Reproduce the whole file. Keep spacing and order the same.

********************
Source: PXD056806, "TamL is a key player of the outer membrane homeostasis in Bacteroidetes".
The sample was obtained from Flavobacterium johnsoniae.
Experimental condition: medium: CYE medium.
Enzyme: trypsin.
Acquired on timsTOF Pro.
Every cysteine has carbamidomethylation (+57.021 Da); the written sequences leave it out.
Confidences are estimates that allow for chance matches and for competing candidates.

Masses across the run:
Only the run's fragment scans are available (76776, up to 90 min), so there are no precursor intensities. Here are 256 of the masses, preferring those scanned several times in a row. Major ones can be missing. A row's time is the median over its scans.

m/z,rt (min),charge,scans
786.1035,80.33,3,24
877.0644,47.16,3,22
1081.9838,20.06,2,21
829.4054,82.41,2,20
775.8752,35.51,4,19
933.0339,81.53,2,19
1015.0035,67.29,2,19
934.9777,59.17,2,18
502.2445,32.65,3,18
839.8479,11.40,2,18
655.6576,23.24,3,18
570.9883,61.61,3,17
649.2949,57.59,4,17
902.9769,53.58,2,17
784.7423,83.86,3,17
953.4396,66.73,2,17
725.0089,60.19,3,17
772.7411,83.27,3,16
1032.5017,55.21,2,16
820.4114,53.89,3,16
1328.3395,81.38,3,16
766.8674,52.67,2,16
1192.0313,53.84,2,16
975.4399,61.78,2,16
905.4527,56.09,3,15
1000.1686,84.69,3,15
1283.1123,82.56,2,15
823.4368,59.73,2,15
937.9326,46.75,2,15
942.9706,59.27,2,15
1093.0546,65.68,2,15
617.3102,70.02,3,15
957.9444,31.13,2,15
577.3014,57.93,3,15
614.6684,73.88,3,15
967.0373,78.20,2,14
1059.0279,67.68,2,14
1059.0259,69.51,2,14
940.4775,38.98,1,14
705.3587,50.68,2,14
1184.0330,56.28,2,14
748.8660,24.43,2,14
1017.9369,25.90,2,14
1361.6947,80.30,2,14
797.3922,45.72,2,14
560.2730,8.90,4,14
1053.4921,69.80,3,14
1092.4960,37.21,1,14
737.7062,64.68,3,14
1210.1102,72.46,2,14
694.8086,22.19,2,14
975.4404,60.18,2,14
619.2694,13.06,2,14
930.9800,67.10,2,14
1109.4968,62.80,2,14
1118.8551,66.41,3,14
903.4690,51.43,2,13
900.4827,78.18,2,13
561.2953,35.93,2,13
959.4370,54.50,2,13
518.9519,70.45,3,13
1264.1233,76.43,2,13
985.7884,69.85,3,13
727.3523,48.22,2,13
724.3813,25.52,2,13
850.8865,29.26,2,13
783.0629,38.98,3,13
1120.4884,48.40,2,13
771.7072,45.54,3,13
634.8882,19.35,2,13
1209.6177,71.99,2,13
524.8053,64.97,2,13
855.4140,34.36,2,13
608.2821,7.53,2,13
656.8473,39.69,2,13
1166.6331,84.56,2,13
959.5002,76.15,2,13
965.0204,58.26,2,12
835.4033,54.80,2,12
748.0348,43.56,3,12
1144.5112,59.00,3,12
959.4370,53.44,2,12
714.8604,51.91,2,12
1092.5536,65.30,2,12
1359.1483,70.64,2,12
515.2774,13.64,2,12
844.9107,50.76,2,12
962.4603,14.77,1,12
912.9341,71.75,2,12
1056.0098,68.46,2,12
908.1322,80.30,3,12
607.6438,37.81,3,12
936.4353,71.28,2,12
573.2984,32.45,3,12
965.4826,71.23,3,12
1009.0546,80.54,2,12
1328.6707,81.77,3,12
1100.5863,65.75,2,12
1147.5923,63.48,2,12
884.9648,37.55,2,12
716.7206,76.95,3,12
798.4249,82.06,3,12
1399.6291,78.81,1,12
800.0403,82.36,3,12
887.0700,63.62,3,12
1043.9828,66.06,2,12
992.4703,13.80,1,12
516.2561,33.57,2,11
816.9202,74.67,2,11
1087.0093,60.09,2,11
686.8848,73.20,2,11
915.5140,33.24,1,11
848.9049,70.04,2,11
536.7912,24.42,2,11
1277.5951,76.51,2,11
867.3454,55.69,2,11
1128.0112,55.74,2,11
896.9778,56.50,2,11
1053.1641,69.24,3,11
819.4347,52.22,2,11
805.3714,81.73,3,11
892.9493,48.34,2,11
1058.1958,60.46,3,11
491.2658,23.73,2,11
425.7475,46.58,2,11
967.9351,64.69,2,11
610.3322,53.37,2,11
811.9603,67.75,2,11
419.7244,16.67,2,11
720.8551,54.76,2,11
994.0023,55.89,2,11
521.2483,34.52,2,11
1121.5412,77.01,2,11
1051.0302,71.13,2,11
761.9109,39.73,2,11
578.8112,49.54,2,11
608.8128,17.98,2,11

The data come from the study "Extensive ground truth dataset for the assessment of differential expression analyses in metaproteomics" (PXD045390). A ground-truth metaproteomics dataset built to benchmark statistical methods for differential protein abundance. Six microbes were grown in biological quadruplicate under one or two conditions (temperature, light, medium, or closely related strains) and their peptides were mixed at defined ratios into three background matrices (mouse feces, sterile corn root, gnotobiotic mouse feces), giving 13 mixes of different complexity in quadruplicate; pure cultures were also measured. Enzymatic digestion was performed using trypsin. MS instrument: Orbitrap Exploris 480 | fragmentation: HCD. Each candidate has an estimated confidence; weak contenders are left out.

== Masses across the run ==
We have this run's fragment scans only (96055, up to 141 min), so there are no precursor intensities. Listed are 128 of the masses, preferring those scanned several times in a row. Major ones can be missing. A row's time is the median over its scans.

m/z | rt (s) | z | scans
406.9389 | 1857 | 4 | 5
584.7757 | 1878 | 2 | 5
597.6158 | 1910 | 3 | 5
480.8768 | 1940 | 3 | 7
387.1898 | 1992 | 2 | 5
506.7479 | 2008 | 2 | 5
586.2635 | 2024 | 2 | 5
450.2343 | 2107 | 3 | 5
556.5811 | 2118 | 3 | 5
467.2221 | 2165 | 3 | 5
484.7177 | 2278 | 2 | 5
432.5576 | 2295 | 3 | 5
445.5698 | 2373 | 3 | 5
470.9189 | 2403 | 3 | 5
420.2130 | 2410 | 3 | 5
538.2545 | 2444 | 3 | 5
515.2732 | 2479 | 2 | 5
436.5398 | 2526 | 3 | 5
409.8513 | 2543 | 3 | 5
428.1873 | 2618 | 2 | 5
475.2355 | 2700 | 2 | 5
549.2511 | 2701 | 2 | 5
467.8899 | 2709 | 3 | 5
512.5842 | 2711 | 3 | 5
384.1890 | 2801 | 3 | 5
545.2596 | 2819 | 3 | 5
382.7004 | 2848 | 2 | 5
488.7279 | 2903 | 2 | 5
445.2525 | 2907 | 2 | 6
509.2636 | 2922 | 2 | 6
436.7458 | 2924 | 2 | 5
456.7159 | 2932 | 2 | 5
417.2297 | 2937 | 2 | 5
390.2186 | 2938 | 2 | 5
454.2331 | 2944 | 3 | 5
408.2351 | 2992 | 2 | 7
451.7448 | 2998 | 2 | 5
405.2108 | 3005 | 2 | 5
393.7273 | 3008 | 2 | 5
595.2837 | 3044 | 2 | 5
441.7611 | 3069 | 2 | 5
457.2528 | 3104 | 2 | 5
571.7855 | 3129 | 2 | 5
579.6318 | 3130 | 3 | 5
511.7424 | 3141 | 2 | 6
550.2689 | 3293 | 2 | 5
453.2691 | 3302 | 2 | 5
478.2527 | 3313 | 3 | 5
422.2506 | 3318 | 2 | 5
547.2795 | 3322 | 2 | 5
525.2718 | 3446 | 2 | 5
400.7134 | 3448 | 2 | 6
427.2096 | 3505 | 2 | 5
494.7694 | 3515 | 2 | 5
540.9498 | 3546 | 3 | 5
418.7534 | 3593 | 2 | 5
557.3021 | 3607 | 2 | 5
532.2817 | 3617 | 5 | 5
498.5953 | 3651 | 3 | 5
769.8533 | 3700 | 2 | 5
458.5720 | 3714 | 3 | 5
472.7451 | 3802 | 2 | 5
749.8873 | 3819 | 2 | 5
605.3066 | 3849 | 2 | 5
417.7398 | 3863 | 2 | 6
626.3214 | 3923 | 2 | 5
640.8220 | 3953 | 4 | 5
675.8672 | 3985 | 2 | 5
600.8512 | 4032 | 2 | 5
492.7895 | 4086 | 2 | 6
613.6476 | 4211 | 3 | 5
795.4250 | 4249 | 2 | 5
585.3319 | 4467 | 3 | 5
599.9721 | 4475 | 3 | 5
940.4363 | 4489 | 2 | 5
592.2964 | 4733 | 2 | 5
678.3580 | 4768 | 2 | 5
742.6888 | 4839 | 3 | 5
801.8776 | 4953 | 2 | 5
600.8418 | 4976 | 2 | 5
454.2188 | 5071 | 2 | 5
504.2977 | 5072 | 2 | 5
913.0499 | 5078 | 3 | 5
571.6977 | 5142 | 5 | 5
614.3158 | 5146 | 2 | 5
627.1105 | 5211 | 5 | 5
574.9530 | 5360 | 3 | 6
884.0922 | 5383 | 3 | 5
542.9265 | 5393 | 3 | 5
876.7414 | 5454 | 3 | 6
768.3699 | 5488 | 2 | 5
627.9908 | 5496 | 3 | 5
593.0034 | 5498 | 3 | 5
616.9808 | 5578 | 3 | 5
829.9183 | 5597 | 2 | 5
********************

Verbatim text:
Source: PXD056806, "TamL is a key player of the outer membrane homeostasis in Bacteroidetes".
The sample was obtained from Flavobacterium johnsoniae.
Experimental condition: medium: CYE medium.
Enzyme: trypsin.
Acquired on timsTOF Pro.
Every cysteine has carbamidomethylation (+57.021 Da); the written sequences leave it out.
Confidences are estimates that allow for chance matches and for competing candidates.

Masses across the run:
Only the run's fragment scans are available (76776, up to 90 min), so there are no precursor intensities. Here are 256 of the masses, preferring those scanned several times in a row. Major ones can be missing. A row's time is the median over its scans.

m/z,rt (min),charge,scans
786.1035,80.33,3,24
877.0644,47.16,3,22
1081.9838,20.06,2,21
829.4054,82.41,2,20
775.8752,35.51,4,19
933.0339,81.53,2,19
1015.0035,67.29,2,19
934.9777,59.17,2,18
502.2445,32.65,3,18
839.8479,11.40,2,18
655.6576,23.24,3,18
570.9883,61.61,3,17
649.2949,57.59,4,17
902.9769,53.58,2,17
784.7423,83.86,3,17
953.4396,66.73,2,17
725.0089,60.19,3,17
772.7411,83.27,3,16
1032.5017,55.21,2,16
820.4114,53.89,3,16
1328.3395,81.38,3,16
766.8674,52.67,2,16
1192.0313,53.84,2,16
975.4399,61.78,2,16
905.4527,56.09,3,15
1000.1686,84.69,3,15
1283.1123,82.56,2,15
823.4368,59.73,2,15
937.9326,46.75,2,15
942.9706,59.27,2,15
1093.0546,65.68,2,15
617.3102,70.02,3,15
957.9444,31.13,2,15
577.3014,57.93,3,15
614.6684,73.88,3,15
967.0373,78.20,2,14
1059.0279,67.68,2,14
1059.0259,69.51,2,14
940.4775,38.98,1,14
705.3587,50.68,2,14
1184.0330,56.28,2,14
748.8660,24.43,2,14
1017.9369,25.90,2,14
1361.6947,80.30,2,14
797.3922,45.72,2,14
560.2730,8.90,4,14
1053.4921,69.80,3,14
1092.4960,37.21,1,14
737.7062,64.68,3,14
1210.1102,72.46,2,14
694.8086,22.19,2,14
975.4404,60.18,2,14
619.2694,13.06,2,14
930.9800,67.10,2,14
1109.4968,62.80,2,14
1118.8551,66.41,3,14
903.4690,51.43,2,13
900.4827,78.18,2,13
561.2953,35.93,2,13
959.4370,54.50,2,13
518.9519,70.45,3,13
1264.1233,76.43,2,13
985.7884,69.85,3,13
727.3523,48.22,2,13
724.3813,25.52,2,13
850.8865,29.26,2,13
783.0629,38.98,3,13
1120.4884,48.40,2,13
771.7072,45.54,3,13
634.8882,19.35,2,13
1209.6177,71.99,2,13
524.8053,64.97,2,13
855.4140,34.36,2,13
608.2821,7.53,2,13
656.8473,39.69,2,13
1166.6331,84.56,2,13
959.5002,76.15,2,13
965.0204,58.26,2,12
835.4033,54.80,2,12
748.0348,43.56,3,12
1144.5112,59.00,3,12
959.4370,53.44,2,12
714.8604,51.91,2,12
1092.5536,65.30,2,12
1359.1483,70.64,2,12
515.2774,13.64,2,12
844.9107,50.76,2,12
962.4603,14.77,1,12
912.9341,71.75,2,12
1056.0098,68.46,2,12
908.1322,80.30,3,12
607.6438,37.81,3,12
936.4353,71.28,2,12
573.2984,32.45,3,12
965.4826,71.23,3,12
1009.0546,80.54,2,12
1328.6707,81.77,3,12
1100.5863,65.75,2,12
1147.5923,63.48,2,12
884.9648,37.55,2,12
716.7206,76.95,3,12
798.4249,82.06,3,12
1399.6291,78.81,1,12
800.0403,82.36,3,12
887.0700,63.62,3,12
1043.9828,66.06,2,12
992.4703,13.80,1,12
516.2561,33.57,2,11
816.9202,74.67,2,11
1087.0093,60.09,2,11
686.8848,73.20,2,11
915.5140,33.24,1,11
848.9049,70.04,2,11
536.7912,24.42,2,11
1277.5951,76.51,2,11
867.3454,55.69,2,11
1128.0112,55.74,2,11
896.9778,56.50,2,11
1053.1641,69.24,3,11
819.4347,52.22,2,11
805.3714,81.73,3,11
892.9493,48.34,2,11
1058.1958,60.46,3,11
491.2658,23.73,2,11
425.7475,46.58,2,11
967.9351,64.69,2,11
610.3322,53.37,2,11
811.9603,67.75,2,11
419.7244,16.67,2,11
720.8551,54.76,2,11
994.0023,55.89,2,11
521.2483,34.52,2,11
1121.5412,77.01,2,11
1051.0302,71.13,2,11
761.9109,39.73,2,11
578.8112,49.54,2,11
608.8128,17.98,2,11

The data come from the study "Extensive ground truth dataset for the assessment of differential expression analyses in metaproteomics" (PXD045390). A ground-truth metaproteomics dataset built to benchmark statistical methods for differential protein abundance. Six microbes were grown in biological quadruplicate under one or two conditions (temperature, light, medium, or closely related strains) and their peptides were mixed at defined ratios into three background matrices (mouse feces, sterile corn root, gnotobiotic mouse feces), giving 13 mixes of different complexity in quadruplicate; pure cultures were also measured. Enzymatic digestion was performed using trypsin. MS instrument: Orbitrap Exploris 480 | fragmentation: HCD. Each candidate has an estimated confidence; weak contenders are left out.

== Masses across the run ==
We have this run's fragment scans only (96055, up to 141 min), so there are no precursor intensities. Listed are 128 of the masses, preferring those scanned several times in a row. Major ones can be missing. A row's time is the median over its scans.

m/z | rt (s) | z | scans
406.9389 | 1857 | 4 | 5
584.7757 | 1878 | 2 | 5
597.6158 | 1910 | 3 | 5
480.8768 | 1940 | 3 | 7
387.1898 | 1992 | 2 | 5
506.7479 | 2008 | 2 | 5
586.2635 | 2024 | 2 | 5
450.2343 | 2107 | 3 | 5
556.5811 | 2118 | 3 | 5
467.2221 | 2165 | 3 | 5
484.7177 | 2278 | 2 | 5
432.5576 | 2295 | 3 | 5
445.5698 | 2373 | 3 | 5
470.9189 | 2403 | 3 | 5
420.2130 | 2410 | 3 | 5
538.2545 | 2444 | 3 | 5
515.2732 | 2479 | 2 | 5
436.5398 | 2526 | 3 | 5
409.8513 | 2543 | 3 | 5
428.1873 | 2618 | 2 | 5
475.2355 | 2700 | 2 | 5
549.2511 | 2701 | 2 | 5
467.8899 | 2709 | 3 | 5
512.5842 | 2711 | 3 | 5
384.1890 | 2801 | 3 | 5
545.2596 | 2819 | 3 | 5
382.7004 | 2848 | 2 | 5
488.7279 | 2903 | 2 | 5
445.2525 | 2907 | 2 | 6
509.2636 | 2922 | 2 | 6
436.7458 | 2924 | 2 | 5
456.7159 | 2932 | 2 | 5
417.2297 | 2937 | 2 | 5
390.2186 | 2938 | 2 | 5
454.2331 | 2944 | 3 | 5
408.2351 | 2992 | 2 | 7
451.7448 | 2998 | 2 | 5
405.2108 | 3005 | 2 | 5
393.7273 | 3008 | 2 | 5
595.2837 | 3044 | 2 | 5
441.7611 | 3069 | 2 | 5
457.2528 | 3104 | 2 | 5
571.7855 | 3129 | 2 | 5
579.6318 | 3130 | 3 | 5
511.7424 | 3141 | 2 | 6
550.2689 | 3293 | 2 | 5
453.2691 | 3302 | 2 | 5
478.2527 | 3313 | 3 | 5
422.2506 | 3318 | 2 | 5
547.2795 | 3322 | 2 | 5
525.2718 | 3446 | 2 | 5
400.7134 | 3448 | 2 | 6
427.2096 | 3505 | 2 | 5
494.7694 | 3515 | 2 | 5
540.9498 | 3546 | 3 | 5
418.7534 | 3593 | 2 | 5
557.3021 | 3607 | 2 | 5
532.2817 | 3617 | 5 | 5
498.5953 | 3651 | 3 | 5
769.8533 | 3700 | 2 | 5
458.5720 | 3714 | 3 | 5
472.7451 | 3802 | 2 | 5
749.8873 | 3819 | 2 | 5
605.3066 | 3849 | 2 | 5
417.7398 | 3863 | 2 | 6
626.3214 | 3923 | 2 | 5
640.8220 | 3953 | 4 | 5
675.8672 | 3985 | 2 | 5
600.8512 | 4032 | 2 | 5
492.7895 | 4086 | 2 | 6
613.6476 | 4211 | 3 | 5
795.4250 | 4249 | 2 | 5
585.3319 | 4467 | 3 | 5
599.9721 | 4475 | 3 | 5
940.4363 | 4489 | 2 | 5
592.2964 | 4733 | 2 | 5
678.3580 | 4768 | 2 | 5
742.6888 | 4839 | 3 | 5
801.8776 | 4953 | 2 | 5
600.8418 | 4976 | 2 | 5
454.2188 | 5071 | 2 | 5
504.2977 | 5072 | 2 | 5
913.0499 | 5078 | 3 | 5
571.6977 | 5142 | 5 | 5
614.3158 | 5146 | 2 | 5
627.1105 | 5211 | 5 | 5
574.9530 | 5360 | 3 | 6
884.0922 | 5383 | 3 | 5
542.9265 | 5393 | 3 | 5
876.7414 | 5454 | 3 | 6
768.3699 | 5488 | 2 | 5
627.9908 | 5496 | 3 | 5
593.0034 | 5498 | 3 | 5
616.9808 | 5578 | 3 | 5
829.9183 | 5597 | 2 | 5